Dominion: Increase justified

Published 7:55 am Wednesday, December 30, 2009

RICHMOND—Despite a State Corporation Commission staff report that suggested that Dominion Virginia Power made $523.7 million more than it should have last year, the company said last week its request to increase its base rates “is justified.”

Dominion officials filed a rebuttal to the SCC staff report last week. In the rebuttal, officials said Dominion Virginia Power’s base rates hadn’t been increased on a permanent basis since 1992. They also said that the average Dominion bill is “well below” the national average.

Dominion, which serves 13,106 customers in Isle of Wight County and 5,026 in Southampton County, asked the SCC for approval to raise its base rate revenues by $250.2 million earlier this year.

M. Stuart Bolton Jr., the senior vice president of regulatory accounting for Dominion Virginia Power, said the SCC staff members’ use of historical data to establish future rates is flawed because it doesn’t take into account the rising cost of providing services.

SCC staff members found that the Dominion’s earnings in 2008 produced a 19.12 percent return on average equity, a profitability measure, well above the 10.20 percent return supported by SCC staff. However, Thomas Farrell, II, chairman, president and CEO of Dominion Resources, Inc., said the 10.20 percent figure “would particularly hinder the company in relation to our peer utilities with large capital needs.”

“This proposed (return on equity) would restrict Dominion’s ability to raise capital in highly competitive financial markets still under stress,” according to an e-mail sent by spokesman David Botkins.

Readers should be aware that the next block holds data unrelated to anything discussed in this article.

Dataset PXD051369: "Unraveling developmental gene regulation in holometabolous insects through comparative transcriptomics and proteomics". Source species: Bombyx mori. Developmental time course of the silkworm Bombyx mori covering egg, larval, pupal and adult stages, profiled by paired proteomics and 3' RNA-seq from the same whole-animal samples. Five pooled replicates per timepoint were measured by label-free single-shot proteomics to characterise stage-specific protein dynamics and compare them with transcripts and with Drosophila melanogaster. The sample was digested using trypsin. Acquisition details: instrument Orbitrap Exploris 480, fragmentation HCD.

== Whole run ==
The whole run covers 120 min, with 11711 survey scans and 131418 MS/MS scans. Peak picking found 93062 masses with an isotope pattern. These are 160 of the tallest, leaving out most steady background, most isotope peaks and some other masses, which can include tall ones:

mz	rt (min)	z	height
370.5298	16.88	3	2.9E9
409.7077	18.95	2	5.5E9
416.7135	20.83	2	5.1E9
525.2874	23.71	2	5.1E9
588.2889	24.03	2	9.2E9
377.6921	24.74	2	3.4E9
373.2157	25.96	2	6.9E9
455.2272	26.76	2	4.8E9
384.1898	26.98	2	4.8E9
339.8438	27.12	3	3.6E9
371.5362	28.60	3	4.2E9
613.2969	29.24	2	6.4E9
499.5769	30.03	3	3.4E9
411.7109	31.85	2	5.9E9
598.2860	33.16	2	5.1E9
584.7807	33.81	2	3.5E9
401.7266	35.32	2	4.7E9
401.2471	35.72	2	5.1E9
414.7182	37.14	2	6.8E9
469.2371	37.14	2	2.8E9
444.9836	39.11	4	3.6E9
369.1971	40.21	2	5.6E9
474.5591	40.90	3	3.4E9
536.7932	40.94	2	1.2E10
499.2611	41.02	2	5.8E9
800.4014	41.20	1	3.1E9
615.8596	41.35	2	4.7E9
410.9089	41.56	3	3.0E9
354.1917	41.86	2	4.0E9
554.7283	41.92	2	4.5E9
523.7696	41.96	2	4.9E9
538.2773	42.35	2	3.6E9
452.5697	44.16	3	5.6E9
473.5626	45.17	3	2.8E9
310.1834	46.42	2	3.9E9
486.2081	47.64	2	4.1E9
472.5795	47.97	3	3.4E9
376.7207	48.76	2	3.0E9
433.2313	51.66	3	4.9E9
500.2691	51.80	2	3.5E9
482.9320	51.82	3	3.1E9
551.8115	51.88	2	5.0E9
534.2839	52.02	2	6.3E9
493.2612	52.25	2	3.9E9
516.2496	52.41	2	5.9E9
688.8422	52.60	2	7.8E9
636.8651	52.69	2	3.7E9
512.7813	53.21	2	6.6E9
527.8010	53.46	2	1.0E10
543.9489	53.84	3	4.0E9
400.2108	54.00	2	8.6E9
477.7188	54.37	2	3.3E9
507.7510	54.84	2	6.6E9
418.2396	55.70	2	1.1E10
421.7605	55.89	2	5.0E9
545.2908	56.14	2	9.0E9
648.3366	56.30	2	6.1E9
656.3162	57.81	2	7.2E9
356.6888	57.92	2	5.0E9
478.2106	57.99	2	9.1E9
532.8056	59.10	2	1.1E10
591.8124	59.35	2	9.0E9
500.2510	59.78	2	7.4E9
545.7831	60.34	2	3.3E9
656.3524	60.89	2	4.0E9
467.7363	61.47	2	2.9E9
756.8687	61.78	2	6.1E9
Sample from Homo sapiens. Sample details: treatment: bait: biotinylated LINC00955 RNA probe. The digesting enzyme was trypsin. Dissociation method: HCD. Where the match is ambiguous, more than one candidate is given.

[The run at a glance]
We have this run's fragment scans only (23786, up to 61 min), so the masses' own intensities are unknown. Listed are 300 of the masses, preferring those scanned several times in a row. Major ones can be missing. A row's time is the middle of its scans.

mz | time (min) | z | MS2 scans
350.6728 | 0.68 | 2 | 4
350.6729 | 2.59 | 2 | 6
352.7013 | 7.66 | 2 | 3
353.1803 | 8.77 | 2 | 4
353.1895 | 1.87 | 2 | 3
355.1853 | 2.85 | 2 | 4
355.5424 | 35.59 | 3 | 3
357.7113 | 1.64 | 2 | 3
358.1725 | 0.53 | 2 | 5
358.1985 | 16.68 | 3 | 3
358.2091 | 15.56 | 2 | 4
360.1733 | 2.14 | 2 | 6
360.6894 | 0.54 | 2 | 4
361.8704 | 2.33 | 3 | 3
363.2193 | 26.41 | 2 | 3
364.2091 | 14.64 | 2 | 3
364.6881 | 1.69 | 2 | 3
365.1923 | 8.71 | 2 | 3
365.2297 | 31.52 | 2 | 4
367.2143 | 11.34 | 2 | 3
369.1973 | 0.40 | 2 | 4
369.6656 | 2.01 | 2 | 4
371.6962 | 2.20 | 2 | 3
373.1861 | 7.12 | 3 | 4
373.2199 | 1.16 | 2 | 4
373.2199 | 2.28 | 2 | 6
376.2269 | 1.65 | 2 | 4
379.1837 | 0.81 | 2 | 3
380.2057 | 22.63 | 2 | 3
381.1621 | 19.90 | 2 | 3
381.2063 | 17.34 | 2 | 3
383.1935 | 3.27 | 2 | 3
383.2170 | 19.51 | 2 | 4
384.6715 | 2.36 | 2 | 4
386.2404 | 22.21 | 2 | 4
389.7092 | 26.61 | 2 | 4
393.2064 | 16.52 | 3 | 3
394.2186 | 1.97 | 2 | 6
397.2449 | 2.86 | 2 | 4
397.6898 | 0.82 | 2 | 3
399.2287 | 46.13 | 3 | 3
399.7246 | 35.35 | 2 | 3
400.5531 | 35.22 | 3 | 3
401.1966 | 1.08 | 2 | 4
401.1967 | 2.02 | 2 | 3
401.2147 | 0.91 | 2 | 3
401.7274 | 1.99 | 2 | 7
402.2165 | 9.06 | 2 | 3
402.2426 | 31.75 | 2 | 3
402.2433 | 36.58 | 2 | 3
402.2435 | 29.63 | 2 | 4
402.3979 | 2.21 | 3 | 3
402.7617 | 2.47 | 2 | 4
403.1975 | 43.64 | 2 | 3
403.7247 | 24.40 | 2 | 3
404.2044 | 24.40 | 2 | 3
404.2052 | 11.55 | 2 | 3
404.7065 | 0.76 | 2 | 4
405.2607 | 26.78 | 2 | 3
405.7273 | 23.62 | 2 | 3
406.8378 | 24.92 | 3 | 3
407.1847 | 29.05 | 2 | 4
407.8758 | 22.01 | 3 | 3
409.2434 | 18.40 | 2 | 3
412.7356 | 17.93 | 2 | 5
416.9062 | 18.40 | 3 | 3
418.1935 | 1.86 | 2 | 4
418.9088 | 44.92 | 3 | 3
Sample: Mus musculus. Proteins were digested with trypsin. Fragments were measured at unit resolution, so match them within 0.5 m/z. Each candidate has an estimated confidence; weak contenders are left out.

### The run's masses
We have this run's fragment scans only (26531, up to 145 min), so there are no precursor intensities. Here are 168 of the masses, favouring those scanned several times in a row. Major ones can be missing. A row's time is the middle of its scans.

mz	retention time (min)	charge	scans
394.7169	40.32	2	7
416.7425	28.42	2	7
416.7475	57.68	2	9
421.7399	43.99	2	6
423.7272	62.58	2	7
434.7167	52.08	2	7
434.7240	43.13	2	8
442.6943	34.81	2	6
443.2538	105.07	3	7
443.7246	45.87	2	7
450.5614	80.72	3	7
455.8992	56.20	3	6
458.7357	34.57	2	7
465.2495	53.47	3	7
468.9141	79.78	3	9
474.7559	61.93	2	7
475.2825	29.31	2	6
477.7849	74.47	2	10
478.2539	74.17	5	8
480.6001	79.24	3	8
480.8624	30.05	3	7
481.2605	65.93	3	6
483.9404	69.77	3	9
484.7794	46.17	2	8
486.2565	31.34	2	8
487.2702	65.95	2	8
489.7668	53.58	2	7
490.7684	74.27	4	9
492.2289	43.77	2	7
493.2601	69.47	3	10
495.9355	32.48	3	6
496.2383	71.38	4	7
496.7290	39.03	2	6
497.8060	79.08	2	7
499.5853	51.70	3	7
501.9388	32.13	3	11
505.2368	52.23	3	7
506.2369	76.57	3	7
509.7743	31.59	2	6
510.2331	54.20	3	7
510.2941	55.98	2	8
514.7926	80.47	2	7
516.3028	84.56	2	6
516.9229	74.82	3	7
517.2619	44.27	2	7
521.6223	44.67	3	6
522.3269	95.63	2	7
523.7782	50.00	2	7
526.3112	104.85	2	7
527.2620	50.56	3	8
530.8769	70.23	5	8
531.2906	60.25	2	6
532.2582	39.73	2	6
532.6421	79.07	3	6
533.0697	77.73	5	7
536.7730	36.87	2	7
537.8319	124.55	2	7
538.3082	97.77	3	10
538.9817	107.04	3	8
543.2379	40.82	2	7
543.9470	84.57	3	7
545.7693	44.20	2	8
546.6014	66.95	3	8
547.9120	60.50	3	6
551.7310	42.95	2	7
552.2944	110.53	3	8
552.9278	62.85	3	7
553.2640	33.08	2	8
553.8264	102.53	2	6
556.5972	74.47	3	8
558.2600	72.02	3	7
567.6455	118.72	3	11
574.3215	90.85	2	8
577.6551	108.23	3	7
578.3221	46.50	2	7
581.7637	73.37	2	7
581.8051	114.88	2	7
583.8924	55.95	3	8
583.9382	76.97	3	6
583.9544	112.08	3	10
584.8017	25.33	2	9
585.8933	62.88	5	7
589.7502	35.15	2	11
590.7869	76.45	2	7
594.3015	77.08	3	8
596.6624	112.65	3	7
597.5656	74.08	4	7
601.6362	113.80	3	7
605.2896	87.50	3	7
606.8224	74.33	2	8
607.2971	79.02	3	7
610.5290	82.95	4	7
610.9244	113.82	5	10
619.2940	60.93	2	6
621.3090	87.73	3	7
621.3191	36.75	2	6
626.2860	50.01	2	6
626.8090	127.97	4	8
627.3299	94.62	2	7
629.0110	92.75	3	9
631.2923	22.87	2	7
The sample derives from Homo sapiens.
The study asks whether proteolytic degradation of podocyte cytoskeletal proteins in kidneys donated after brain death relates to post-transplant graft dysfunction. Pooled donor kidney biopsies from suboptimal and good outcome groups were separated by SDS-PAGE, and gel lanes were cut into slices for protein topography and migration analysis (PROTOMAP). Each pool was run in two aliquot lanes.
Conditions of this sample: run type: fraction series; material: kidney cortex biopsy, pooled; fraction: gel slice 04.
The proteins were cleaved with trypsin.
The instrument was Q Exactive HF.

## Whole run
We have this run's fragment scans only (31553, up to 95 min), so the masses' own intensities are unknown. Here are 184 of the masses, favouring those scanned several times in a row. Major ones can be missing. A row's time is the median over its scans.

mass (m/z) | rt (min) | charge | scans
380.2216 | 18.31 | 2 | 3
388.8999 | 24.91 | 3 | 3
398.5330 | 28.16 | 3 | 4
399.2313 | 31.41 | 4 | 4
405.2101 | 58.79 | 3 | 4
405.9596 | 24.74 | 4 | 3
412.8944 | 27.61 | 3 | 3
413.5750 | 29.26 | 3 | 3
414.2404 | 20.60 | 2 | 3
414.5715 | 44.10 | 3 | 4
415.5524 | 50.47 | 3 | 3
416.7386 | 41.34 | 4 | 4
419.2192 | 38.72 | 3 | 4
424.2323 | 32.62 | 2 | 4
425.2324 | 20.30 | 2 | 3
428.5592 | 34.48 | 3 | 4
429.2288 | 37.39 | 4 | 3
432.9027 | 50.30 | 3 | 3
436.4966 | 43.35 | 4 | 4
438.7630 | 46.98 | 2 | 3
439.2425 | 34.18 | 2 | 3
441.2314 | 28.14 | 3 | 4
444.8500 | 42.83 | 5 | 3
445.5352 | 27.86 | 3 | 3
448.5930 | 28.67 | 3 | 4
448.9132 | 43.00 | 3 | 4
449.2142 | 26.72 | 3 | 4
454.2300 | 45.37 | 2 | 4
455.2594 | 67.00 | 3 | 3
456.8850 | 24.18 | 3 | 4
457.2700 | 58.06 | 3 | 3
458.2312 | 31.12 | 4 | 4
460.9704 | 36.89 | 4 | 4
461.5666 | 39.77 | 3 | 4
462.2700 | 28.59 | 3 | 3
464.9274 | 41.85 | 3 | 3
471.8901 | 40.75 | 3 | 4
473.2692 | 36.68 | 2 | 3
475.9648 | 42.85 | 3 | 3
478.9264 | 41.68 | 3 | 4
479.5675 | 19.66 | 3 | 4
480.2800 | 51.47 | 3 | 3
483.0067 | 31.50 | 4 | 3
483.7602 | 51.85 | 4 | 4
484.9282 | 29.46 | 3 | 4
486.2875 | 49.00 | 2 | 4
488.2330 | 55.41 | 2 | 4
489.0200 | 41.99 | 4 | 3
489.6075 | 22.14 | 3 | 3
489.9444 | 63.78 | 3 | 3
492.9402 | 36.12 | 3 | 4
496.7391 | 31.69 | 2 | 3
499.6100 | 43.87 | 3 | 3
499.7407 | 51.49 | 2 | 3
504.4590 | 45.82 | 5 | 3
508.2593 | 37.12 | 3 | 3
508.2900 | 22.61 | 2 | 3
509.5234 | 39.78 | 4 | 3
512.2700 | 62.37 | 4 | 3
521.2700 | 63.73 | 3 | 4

In her filing, Kimberly Pate, manager of audits with the SCC’s division of accounting, said the SCC has two options to deal with Dominion’s “overearnings”— it can order rate reductions that will reduce revenue by $365.3 million annually or refund $295.8 million of the 2008 “overearnings.” Pate recommended that a rate reduction be instituted.

“I believe that the proposed revenue reductions advocated by Staff and Consumer Counsel are premised upon improper ratemaking adjustments, and I urge that they not be accepted by this commission,” Bolton said.

The $250.2 million rate increase went into effect on Sept. 1 on an interim basis and is subject to refund, pending SCC approval.

The company maintains that lower fuel prices and subsequent fuel adjustments will help keep customers’ bills stable, even with the base rate increase. For instance, the company says the typical monthly bill for a customer using 1,000 kilowatt-hours was $108.73 as of Jan. 1, 2009, before the rate increase took effect. As of Jan. 1, 2010, the typical monthly bill will be $108.36.

Public hearings on Dominion’s rate case are scheduled to begin in Richmond on Jan. 20.

The SCC will then decide whether or not to pursue its staff’s recommendation.